Element Queries

figure 1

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Jul 31, 2013

Creating Custom Icon Fonts

Benefits of Icon Fonts

I’ve always been obsessed with icons and hieroglyphs, so as a web developer, I got all excited with the sudden popularity of icon fonts. Using icon fonts, as a replacement for images, has many benefits. The most important, in my opinion, is performance. Because icon fonts are vector and are contained in a single file, they perform better then, say, using a sprite as an image container. Although, both a sprite and a font file make a single HTTP request, the icon font file is usually a lot smaller.

Another important benefit of using icon fonts is optimization for high-resolution screens. The media query is a wonderful thing, but if it can be avoided for swapping images for high-resolution screens, it’s a quick win – one file for all screens and device types! Because icon fonts are vector, they will scale without loss of quality and again, when you compare file size and the single HTTP request, it’s a no-brainer.

With icon fonts, it’s also super easy to change color and size using CSS. As browser support for CSS3 becomes more advanced, you will be able to do all kinds of other cool stuff, like apply gradients, drop shadows and background textures.

Getting Started

There are a few icon font generators out there, but I’m using Icomoon because you can import your own vectors, import other icon font packs, only include the icons you need, use the Private Use Area feature, etc. The best part about Icomoon is that it’s 100% free and open!

The first thing you’ll want to do is go to When you first enter the app, you will see icons galore! If the icons that are needed are on the screen, you can simply click to highlight the icons you want. You must make sure that the Select tool is selected, but I’m pretty sure it is by default. There are two other tools available. The second tool is the Delete feature. When selected, it removes the icon from the icon library that displays on your screen. The third tool, is the Edit tool. When selected, simply click on an icon to edit. You will see a pop-up window (figure 1) with the icon you selected and a few features including Rotate, Flip, Scale and Move. You can also download that icon as an SVG. This is helpful if you want to take it into Illustrator and make changes to the icon that wouldn’t be able to made inside of Icomoon.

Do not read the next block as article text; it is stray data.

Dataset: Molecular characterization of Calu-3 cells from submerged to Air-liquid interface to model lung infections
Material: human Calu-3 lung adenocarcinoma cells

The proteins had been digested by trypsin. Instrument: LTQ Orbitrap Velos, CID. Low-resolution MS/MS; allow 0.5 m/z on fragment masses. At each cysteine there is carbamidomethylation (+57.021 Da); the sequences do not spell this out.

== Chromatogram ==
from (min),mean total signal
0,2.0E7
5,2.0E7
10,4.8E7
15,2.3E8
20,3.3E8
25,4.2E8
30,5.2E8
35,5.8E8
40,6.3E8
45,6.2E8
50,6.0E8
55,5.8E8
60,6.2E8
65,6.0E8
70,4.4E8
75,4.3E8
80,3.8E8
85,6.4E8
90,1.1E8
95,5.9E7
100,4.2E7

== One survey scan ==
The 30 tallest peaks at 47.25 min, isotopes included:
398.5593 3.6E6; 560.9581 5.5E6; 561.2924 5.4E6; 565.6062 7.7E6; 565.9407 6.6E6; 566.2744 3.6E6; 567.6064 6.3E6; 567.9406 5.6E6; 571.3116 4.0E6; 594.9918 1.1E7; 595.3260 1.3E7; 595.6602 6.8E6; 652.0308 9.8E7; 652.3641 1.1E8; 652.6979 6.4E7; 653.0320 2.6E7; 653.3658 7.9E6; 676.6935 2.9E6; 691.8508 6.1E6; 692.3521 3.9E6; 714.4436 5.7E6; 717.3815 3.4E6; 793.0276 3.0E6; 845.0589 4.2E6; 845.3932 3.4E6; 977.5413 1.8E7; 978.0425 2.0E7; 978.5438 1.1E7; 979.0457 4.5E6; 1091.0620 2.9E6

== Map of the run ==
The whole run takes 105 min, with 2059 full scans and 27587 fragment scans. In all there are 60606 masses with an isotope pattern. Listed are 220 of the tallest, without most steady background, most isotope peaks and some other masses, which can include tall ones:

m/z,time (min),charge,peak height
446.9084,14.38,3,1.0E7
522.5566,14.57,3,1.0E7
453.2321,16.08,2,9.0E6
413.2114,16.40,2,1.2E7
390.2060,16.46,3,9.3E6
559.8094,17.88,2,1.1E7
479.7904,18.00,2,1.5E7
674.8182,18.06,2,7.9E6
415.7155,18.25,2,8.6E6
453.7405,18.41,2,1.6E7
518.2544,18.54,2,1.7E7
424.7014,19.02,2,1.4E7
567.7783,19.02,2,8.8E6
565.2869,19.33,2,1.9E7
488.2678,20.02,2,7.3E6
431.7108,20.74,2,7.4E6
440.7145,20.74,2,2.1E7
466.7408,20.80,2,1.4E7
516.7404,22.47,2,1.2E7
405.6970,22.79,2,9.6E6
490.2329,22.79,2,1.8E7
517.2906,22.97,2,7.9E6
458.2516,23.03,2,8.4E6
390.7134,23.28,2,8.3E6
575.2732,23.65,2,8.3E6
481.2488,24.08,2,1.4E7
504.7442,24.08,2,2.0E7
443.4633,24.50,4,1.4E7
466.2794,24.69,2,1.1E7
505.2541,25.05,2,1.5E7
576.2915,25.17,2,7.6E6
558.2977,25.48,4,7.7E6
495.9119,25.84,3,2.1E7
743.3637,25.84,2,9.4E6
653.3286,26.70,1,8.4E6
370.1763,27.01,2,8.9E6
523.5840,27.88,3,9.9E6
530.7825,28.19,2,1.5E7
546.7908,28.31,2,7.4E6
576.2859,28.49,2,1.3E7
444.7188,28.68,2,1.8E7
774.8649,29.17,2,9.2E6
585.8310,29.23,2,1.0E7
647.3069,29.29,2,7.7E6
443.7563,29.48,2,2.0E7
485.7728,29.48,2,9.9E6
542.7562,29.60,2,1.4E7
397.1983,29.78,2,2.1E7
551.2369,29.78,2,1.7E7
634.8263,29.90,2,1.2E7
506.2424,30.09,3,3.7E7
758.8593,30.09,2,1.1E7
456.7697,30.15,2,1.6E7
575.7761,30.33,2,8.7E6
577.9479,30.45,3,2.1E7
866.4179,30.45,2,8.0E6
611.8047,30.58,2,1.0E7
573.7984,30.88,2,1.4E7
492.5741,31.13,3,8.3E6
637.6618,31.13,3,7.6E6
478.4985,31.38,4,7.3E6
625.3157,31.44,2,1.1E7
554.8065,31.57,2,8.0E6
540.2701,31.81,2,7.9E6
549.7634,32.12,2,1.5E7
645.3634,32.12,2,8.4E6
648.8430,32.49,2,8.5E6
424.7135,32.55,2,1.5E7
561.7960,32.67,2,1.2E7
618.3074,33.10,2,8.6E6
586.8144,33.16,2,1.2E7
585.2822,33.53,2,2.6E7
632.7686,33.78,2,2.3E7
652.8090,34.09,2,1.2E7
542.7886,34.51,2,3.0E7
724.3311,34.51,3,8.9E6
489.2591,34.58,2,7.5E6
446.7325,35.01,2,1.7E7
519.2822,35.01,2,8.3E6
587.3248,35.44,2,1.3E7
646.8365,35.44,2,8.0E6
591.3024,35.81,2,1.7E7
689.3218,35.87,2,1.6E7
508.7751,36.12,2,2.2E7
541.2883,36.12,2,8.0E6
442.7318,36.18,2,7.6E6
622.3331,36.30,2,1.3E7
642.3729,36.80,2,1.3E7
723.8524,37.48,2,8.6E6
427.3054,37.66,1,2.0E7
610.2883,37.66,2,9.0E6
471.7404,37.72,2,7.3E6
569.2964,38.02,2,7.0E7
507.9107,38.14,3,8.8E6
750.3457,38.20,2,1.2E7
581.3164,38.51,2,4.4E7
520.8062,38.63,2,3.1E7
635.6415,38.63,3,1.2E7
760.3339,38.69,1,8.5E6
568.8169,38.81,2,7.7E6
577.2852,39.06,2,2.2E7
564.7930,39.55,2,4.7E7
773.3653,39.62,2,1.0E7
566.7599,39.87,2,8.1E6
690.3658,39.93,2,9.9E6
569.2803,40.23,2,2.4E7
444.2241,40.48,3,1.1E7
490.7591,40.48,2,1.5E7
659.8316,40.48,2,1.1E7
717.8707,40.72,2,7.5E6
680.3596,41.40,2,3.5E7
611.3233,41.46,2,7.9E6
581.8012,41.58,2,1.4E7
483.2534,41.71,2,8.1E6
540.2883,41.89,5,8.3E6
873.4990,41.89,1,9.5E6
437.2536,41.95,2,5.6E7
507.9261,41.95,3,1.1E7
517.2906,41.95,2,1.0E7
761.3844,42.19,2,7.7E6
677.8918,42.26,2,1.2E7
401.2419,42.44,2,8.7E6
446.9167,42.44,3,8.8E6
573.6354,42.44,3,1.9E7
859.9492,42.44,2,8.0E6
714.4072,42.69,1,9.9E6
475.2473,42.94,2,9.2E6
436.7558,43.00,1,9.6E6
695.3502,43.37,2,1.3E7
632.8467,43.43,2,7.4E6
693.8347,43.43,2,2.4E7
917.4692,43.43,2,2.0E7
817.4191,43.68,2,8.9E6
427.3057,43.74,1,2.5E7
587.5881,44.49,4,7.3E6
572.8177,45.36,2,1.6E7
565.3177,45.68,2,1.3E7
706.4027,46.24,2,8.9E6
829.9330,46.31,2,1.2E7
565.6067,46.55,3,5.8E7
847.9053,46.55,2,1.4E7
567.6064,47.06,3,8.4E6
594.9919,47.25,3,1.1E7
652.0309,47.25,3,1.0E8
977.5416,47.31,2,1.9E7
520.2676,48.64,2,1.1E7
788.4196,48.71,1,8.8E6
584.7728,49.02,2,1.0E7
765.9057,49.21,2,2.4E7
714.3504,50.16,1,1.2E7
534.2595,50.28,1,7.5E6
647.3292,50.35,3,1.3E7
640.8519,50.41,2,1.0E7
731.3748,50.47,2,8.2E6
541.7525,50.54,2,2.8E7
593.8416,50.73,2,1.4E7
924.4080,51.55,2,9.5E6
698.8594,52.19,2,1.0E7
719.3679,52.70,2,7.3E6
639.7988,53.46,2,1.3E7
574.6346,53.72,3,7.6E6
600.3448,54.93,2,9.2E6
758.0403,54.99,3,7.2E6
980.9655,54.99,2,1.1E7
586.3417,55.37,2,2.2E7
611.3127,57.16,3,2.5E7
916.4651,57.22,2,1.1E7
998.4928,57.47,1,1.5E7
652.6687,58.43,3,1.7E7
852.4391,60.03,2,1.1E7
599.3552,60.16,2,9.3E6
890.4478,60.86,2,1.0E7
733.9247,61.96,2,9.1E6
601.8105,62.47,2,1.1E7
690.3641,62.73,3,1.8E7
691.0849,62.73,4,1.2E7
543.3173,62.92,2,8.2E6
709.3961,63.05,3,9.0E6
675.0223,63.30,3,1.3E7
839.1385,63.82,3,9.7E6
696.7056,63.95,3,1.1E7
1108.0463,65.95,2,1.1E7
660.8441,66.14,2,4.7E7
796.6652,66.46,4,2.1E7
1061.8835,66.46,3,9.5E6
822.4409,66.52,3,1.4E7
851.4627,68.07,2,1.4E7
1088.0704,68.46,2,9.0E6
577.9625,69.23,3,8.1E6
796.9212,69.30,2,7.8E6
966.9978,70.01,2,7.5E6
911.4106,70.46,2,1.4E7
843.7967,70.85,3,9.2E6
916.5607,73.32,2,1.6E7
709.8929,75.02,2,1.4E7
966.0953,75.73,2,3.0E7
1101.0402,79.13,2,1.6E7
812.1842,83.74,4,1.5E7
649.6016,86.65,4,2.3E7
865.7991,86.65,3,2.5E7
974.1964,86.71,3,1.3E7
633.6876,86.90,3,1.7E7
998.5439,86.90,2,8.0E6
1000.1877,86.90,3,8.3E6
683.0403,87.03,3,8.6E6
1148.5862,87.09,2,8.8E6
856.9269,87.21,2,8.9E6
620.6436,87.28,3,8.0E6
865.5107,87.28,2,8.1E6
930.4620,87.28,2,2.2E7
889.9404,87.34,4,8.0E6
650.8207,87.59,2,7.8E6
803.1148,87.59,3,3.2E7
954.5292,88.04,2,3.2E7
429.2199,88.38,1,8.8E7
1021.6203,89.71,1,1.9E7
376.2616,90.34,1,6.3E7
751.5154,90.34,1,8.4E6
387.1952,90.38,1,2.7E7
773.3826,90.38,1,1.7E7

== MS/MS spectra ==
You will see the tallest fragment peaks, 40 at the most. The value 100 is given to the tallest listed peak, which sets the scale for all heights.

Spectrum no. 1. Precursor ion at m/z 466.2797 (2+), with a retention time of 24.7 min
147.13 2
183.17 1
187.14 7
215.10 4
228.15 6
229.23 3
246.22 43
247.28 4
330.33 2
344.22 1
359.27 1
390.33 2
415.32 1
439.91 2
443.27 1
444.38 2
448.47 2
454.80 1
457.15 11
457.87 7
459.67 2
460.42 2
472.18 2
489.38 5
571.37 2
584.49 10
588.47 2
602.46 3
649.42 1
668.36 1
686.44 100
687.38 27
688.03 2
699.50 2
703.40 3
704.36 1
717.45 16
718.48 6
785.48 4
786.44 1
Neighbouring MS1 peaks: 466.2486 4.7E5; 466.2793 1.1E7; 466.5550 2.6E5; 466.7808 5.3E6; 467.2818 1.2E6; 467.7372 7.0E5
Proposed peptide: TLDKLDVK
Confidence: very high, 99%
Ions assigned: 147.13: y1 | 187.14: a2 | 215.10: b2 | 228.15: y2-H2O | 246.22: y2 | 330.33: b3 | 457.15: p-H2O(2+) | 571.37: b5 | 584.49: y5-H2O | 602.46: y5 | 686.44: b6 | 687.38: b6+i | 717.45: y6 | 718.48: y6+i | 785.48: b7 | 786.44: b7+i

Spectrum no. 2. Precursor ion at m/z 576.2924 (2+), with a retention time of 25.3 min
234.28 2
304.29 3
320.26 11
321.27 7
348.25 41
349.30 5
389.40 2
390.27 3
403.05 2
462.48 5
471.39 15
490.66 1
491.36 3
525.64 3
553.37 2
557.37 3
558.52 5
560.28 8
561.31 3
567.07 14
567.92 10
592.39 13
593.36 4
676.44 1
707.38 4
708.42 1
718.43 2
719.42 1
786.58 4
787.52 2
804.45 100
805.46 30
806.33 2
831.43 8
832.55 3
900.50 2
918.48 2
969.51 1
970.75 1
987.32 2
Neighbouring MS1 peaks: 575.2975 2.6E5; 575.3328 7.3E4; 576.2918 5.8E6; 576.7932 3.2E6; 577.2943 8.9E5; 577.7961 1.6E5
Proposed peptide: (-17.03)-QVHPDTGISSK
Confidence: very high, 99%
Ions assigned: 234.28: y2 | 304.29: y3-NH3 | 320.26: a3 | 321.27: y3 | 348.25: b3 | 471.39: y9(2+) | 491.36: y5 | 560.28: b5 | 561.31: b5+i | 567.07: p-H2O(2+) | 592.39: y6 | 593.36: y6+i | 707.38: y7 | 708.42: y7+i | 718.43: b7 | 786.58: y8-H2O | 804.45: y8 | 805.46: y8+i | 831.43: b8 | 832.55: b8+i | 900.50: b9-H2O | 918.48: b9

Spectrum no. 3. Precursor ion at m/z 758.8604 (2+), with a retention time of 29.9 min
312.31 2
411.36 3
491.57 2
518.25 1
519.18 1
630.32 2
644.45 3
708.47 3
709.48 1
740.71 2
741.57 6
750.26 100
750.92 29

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Jun 17, 2013

Artifact Conference 2013

Last month I was fortunate enough to attended the inaugural Artifact Conference in Austin, Texas. Artifact is “a two-day, single-track conference for DESIGNERS adapting to the challenge of designing for a MULTI-DEVICE world”. That description was exactly what I was looking for while preparing myself to dive into the world of Responsive Web Design.

It all started with Jennifer Robbins having an idea for a pow-wow to discuss a new workflow for a multi-device web, since our old processes and workflows are no longer cutting it. She tweeted about it and Christopher Schmitt from Environment for Humans obliged within two minutes. Thank you both!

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Apr 05, 2013

Considering Browser Reflow